For the last 20 years, three OECD adult skills surveys have documented that as a nation, Americans are willing to accept a growing “basic skills underclass,” as described in the 2002 ETS report, “The Twin Challenges of Mediocrity and Inequality.” According to the most recent skills survey, low literacy Americans are far more likely than high literacy Americans to express low political efficacy. If our nation values participatory democracy and self-governance, we cannot tolerate a permanent underclass with low literacy, numeracy, and digital skills.
Our form of government requires informed citizens who are critical thinkers and have the skills required to participate fully in an increasingly complex society and economy. To make meaning of the information explosion on the Web, we need an adult education system that provides high quality universal lifelong learning that complements a robust K-16 system. Perhaps for the first time, it is vital that our system of lifelong learning must reach growing numbers of older Americans.
Nine million Baby Boomers never finished high school. They are now likely to be among the nearly four million unemployed or underemployed workers between 50 and 68 years old. Improving their basic skills—including digital literacy—is a wise investment in their health and well-being as well as their employability. Reaching those 19 million older Americans unable to access online resources is sound public health as well as education policy. We need to address the disturbing fact that in 2012, fewer than 10,000 Americans who were at least 50 years old passed the GED Test, comprising less than three percent of all passers.
Achieving this vision of a truly universal system of adult education for Americans of every age and income level requires new political will. How might we forge the new alliances and coalitions necessary to break through our current political gridlock? Advocates may wish to reach out to older Americans and their organizations as potential allies, especially since the turnout of older voters continues to lead all age groups.
The last 30 years has seen the industrial economy evolve into the knowledge/ learning economy. In the new economy, individuals, firms, regions, and nations need to continuously upgrade knowledge, skills, and ability to adapt, stay competitive, and move up the economic ladder. How much learning occurs in an economy will soon eclipse how much an economy produces as measured by GDP as a primary measure of economic vitality.
As a consequence, in the next 30 years, policymakers will need to revisit core assumptions about human capital and its development. Nobel Laureate Gary Becker views human capital as the stock of knowledge, skills, health, and productive habits in a population that adds to its economic capacity. Clearly this notion goes beyond simple education and training. Building a productive workforce for the learning economy requires intentional policy development across workforce development, labor market, education, health, and even work-life balance policy arenas. Three key themes can help organize how we think about the future:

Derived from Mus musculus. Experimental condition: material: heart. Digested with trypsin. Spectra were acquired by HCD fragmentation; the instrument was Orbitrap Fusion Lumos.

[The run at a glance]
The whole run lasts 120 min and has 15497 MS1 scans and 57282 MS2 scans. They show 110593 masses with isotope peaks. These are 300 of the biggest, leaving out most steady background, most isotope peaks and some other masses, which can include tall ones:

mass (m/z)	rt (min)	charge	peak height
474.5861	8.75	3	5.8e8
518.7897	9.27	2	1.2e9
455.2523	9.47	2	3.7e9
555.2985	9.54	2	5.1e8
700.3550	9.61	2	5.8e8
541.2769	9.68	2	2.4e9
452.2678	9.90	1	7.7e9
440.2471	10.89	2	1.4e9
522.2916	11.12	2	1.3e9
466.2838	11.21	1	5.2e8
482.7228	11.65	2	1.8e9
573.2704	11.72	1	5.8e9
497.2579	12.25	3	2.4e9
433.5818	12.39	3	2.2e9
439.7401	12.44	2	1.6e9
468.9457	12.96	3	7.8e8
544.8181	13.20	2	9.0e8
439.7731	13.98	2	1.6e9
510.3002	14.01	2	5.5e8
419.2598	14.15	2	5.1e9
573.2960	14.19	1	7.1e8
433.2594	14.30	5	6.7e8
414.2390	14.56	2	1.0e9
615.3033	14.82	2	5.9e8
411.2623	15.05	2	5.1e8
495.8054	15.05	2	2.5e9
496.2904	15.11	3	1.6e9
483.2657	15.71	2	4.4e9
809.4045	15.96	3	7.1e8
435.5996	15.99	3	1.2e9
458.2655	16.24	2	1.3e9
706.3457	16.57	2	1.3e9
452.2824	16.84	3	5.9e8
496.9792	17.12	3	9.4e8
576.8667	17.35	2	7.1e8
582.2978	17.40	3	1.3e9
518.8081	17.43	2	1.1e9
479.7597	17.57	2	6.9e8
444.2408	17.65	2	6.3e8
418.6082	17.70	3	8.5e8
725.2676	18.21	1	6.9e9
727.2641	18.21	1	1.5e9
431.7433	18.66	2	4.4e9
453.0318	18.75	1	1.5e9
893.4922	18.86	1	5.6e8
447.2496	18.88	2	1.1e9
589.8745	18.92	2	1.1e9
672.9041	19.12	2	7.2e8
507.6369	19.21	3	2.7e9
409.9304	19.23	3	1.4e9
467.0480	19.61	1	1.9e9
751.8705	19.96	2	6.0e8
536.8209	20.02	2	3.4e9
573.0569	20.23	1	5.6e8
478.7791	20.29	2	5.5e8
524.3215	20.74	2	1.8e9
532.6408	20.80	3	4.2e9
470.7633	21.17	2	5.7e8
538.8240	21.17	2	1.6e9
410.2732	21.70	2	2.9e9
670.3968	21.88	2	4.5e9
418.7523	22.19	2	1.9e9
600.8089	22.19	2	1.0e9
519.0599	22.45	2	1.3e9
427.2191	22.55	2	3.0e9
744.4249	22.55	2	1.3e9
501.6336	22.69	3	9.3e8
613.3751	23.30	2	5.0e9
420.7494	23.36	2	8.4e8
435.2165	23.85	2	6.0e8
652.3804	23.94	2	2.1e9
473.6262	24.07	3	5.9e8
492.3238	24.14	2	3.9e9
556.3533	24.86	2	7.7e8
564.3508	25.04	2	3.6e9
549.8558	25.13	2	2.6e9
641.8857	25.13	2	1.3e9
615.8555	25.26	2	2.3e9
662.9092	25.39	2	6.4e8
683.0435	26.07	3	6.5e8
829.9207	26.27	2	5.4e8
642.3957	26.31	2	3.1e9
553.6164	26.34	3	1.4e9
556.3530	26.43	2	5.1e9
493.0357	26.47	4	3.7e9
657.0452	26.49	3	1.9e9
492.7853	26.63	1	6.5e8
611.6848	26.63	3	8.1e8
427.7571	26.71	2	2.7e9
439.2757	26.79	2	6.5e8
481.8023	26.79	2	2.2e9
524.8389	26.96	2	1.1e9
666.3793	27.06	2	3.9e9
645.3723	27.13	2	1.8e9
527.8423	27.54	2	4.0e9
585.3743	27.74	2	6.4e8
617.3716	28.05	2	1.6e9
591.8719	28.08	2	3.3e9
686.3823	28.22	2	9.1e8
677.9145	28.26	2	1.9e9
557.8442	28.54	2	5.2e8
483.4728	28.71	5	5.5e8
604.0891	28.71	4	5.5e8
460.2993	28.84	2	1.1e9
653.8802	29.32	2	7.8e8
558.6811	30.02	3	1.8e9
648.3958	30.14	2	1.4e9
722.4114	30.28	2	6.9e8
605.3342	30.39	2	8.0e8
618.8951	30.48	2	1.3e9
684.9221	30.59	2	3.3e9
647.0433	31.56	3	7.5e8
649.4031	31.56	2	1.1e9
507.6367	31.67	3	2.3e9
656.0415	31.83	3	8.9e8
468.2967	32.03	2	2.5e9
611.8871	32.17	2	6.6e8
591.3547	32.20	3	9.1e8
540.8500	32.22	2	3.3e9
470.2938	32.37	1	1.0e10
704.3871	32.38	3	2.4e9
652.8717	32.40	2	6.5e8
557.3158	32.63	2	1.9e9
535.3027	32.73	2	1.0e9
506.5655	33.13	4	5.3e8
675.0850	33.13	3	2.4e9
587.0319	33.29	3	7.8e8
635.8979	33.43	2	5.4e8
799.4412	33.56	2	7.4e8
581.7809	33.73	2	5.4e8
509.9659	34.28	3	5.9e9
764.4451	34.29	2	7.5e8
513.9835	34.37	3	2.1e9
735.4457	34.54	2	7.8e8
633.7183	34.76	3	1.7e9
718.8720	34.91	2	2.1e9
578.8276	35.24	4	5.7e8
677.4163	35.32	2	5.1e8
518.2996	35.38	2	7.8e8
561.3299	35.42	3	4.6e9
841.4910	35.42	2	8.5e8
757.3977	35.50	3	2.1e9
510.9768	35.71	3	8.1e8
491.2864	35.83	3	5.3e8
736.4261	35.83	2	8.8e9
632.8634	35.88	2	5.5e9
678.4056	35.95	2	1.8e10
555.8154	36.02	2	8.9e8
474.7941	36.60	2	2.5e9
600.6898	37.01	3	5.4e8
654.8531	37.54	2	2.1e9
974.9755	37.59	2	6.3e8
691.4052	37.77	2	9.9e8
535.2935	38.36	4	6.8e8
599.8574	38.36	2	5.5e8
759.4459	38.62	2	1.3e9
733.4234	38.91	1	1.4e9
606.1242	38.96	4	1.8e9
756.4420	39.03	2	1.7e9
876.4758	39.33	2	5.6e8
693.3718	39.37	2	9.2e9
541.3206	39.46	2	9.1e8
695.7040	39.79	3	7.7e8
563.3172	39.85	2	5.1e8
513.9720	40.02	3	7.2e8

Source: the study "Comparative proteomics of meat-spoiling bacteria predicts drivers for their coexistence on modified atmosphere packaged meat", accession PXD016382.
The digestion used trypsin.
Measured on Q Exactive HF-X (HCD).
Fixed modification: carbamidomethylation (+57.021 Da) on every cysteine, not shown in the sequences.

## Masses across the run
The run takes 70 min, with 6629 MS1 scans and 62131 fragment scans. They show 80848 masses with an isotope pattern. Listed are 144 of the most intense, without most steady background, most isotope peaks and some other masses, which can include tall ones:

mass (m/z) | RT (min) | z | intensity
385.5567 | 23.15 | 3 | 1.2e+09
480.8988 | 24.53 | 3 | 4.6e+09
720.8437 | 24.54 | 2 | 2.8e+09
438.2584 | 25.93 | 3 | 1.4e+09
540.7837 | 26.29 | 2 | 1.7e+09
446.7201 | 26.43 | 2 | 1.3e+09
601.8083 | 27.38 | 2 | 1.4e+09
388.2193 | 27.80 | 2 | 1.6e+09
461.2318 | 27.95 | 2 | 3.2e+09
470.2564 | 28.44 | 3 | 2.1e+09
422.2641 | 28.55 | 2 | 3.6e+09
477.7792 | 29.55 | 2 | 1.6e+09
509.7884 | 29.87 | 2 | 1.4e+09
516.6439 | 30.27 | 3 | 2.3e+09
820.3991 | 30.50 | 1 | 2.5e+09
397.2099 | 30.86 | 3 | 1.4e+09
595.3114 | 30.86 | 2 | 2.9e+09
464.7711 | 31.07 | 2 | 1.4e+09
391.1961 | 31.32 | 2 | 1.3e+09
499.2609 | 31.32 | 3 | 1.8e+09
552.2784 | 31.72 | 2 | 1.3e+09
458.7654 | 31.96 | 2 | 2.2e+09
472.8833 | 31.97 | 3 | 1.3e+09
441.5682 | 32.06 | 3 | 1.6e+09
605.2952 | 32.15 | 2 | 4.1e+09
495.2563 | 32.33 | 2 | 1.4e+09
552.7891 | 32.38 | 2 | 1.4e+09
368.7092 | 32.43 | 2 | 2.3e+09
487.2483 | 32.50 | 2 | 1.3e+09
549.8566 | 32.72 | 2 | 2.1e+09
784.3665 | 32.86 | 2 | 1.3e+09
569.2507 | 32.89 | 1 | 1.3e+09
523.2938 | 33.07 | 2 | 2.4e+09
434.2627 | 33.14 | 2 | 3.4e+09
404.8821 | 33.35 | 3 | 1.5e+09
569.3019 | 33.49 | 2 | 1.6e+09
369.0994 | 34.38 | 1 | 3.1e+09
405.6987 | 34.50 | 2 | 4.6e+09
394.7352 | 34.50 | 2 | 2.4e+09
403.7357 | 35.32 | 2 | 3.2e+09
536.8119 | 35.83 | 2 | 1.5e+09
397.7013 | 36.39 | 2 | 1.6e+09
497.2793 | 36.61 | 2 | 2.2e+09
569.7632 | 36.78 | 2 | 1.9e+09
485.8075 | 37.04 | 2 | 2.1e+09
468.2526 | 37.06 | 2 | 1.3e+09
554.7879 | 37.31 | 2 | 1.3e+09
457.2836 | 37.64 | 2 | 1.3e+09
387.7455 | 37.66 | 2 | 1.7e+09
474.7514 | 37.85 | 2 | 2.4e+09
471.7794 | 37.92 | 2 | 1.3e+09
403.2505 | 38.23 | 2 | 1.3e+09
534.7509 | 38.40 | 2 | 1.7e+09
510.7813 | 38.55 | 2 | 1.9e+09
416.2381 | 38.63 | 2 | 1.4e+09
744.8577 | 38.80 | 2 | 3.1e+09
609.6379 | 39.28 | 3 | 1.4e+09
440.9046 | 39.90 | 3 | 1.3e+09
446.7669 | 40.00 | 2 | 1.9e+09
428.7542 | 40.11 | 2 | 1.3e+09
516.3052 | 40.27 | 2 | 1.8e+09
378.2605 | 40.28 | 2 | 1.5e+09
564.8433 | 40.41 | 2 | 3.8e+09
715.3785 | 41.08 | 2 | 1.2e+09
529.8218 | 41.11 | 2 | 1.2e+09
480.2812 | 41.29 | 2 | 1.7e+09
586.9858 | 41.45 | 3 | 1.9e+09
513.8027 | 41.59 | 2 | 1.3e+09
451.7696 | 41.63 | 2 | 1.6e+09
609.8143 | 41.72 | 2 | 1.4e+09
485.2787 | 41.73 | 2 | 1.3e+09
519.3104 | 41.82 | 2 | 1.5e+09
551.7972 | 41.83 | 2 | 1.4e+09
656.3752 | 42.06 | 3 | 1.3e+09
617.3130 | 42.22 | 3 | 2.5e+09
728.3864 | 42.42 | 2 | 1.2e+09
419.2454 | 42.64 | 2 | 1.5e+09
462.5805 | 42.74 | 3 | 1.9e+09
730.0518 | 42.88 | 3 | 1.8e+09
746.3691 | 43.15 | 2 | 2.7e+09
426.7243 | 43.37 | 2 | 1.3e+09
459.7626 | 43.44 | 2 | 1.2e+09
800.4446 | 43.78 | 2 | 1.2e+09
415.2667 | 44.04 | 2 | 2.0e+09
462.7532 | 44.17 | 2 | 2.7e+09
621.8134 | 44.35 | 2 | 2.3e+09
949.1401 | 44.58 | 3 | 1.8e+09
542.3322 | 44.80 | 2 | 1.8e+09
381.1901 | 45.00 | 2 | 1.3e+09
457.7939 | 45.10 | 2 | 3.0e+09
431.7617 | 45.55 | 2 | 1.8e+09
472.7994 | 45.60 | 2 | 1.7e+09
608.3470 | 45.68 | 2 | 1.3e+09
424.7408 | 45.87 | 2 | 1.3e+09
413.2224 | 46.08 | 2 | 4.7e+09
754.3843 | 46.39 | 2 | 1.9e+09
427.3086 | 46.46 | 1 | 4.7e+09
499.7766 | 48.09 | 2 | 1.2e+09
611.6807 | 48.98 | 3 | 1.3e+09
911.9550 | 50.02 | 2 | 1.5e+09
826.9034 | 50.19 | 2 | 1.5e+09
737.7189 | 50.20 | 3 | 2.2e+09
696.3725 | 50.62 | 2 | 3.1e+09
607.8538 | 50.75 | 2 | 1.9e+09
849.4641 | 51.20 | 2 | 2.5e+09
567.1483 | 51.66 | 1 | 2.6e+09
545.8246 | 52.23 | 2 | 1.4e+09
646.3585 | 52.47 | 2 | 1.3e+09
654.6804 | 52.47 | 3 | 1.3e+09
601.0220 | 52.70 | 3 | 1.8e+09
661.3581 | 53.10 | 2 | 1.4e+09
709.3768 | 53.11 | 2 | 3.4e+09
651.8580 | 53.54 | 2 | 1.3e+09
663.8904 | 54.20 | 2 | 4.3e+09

(1) Smart workforce investment acknowledges the law of compound interest: Human capital accrual is like compound interest. Learning adds to learning and builds up over time. It just doesn’t happen when someone loses a job. We need to move to policies that provide adults with financial resources to invest in themselves across different aspects of human capital, for example education and health. Lifelong Learning Accounts begin to approximate this mechanism. Workers need the equivalent of a 401k to draw on for human capital investment. Further, policy could link a high wellness rating in the workplace to enhanced access to learning opportunities.
(2) Integrate academic and applied learning with new credentials: The knowledge and skills necessary to succeed in the learning economy are a deep mix of book knowledge and applied knowledge–the ability to contribute to solving complex problems working with others. To develop this skills mix we need a deep integration of education institutions with workplaces with a new set of credentials to demonstrate mastery. Sector initiatives, career pathways, and badges are a first step but a learning economy may very well end up as a “co-operative education” economy. In a co-op economy, tax and regulatory policy encourages learning across formal and informal sectors at scale. Education institutions evolve toward experiential learning while employers provide release time for learning or build credential accrual into work.
(3) Provide learning advice: Intentional human capital development requires ways to track and measure how learning accrues and to indicate what might be the best next investments. This is a complex activity not unlike investing in the stock market. Workers need learning guides that span a lifetime. Learning advising activities are currently in a nascent stage of development. They are reflected in sub-categories such as career counseling, academic advising, and life coaching. A fully-developed learning advising model–a kind of Charles Schwab for learning advice–acknowledges that human capital accrues incrementally, and relationally, like the compound interest effect. It also builds web-based tools to support investment and provides access to professional experts on an as-needed basis.
I believe the most exciting development in Adult Education over the last several years is the reconceptualization of what Adult Education should be. Pre-dating the recession, but no doubt influenced by its depth and severity, Adult Education is now about more than literacy and numeracy. It is about college and career readiness and the goal of helping to produce a workforce that is productive, creative, and adaptable, and capable of competing internationally.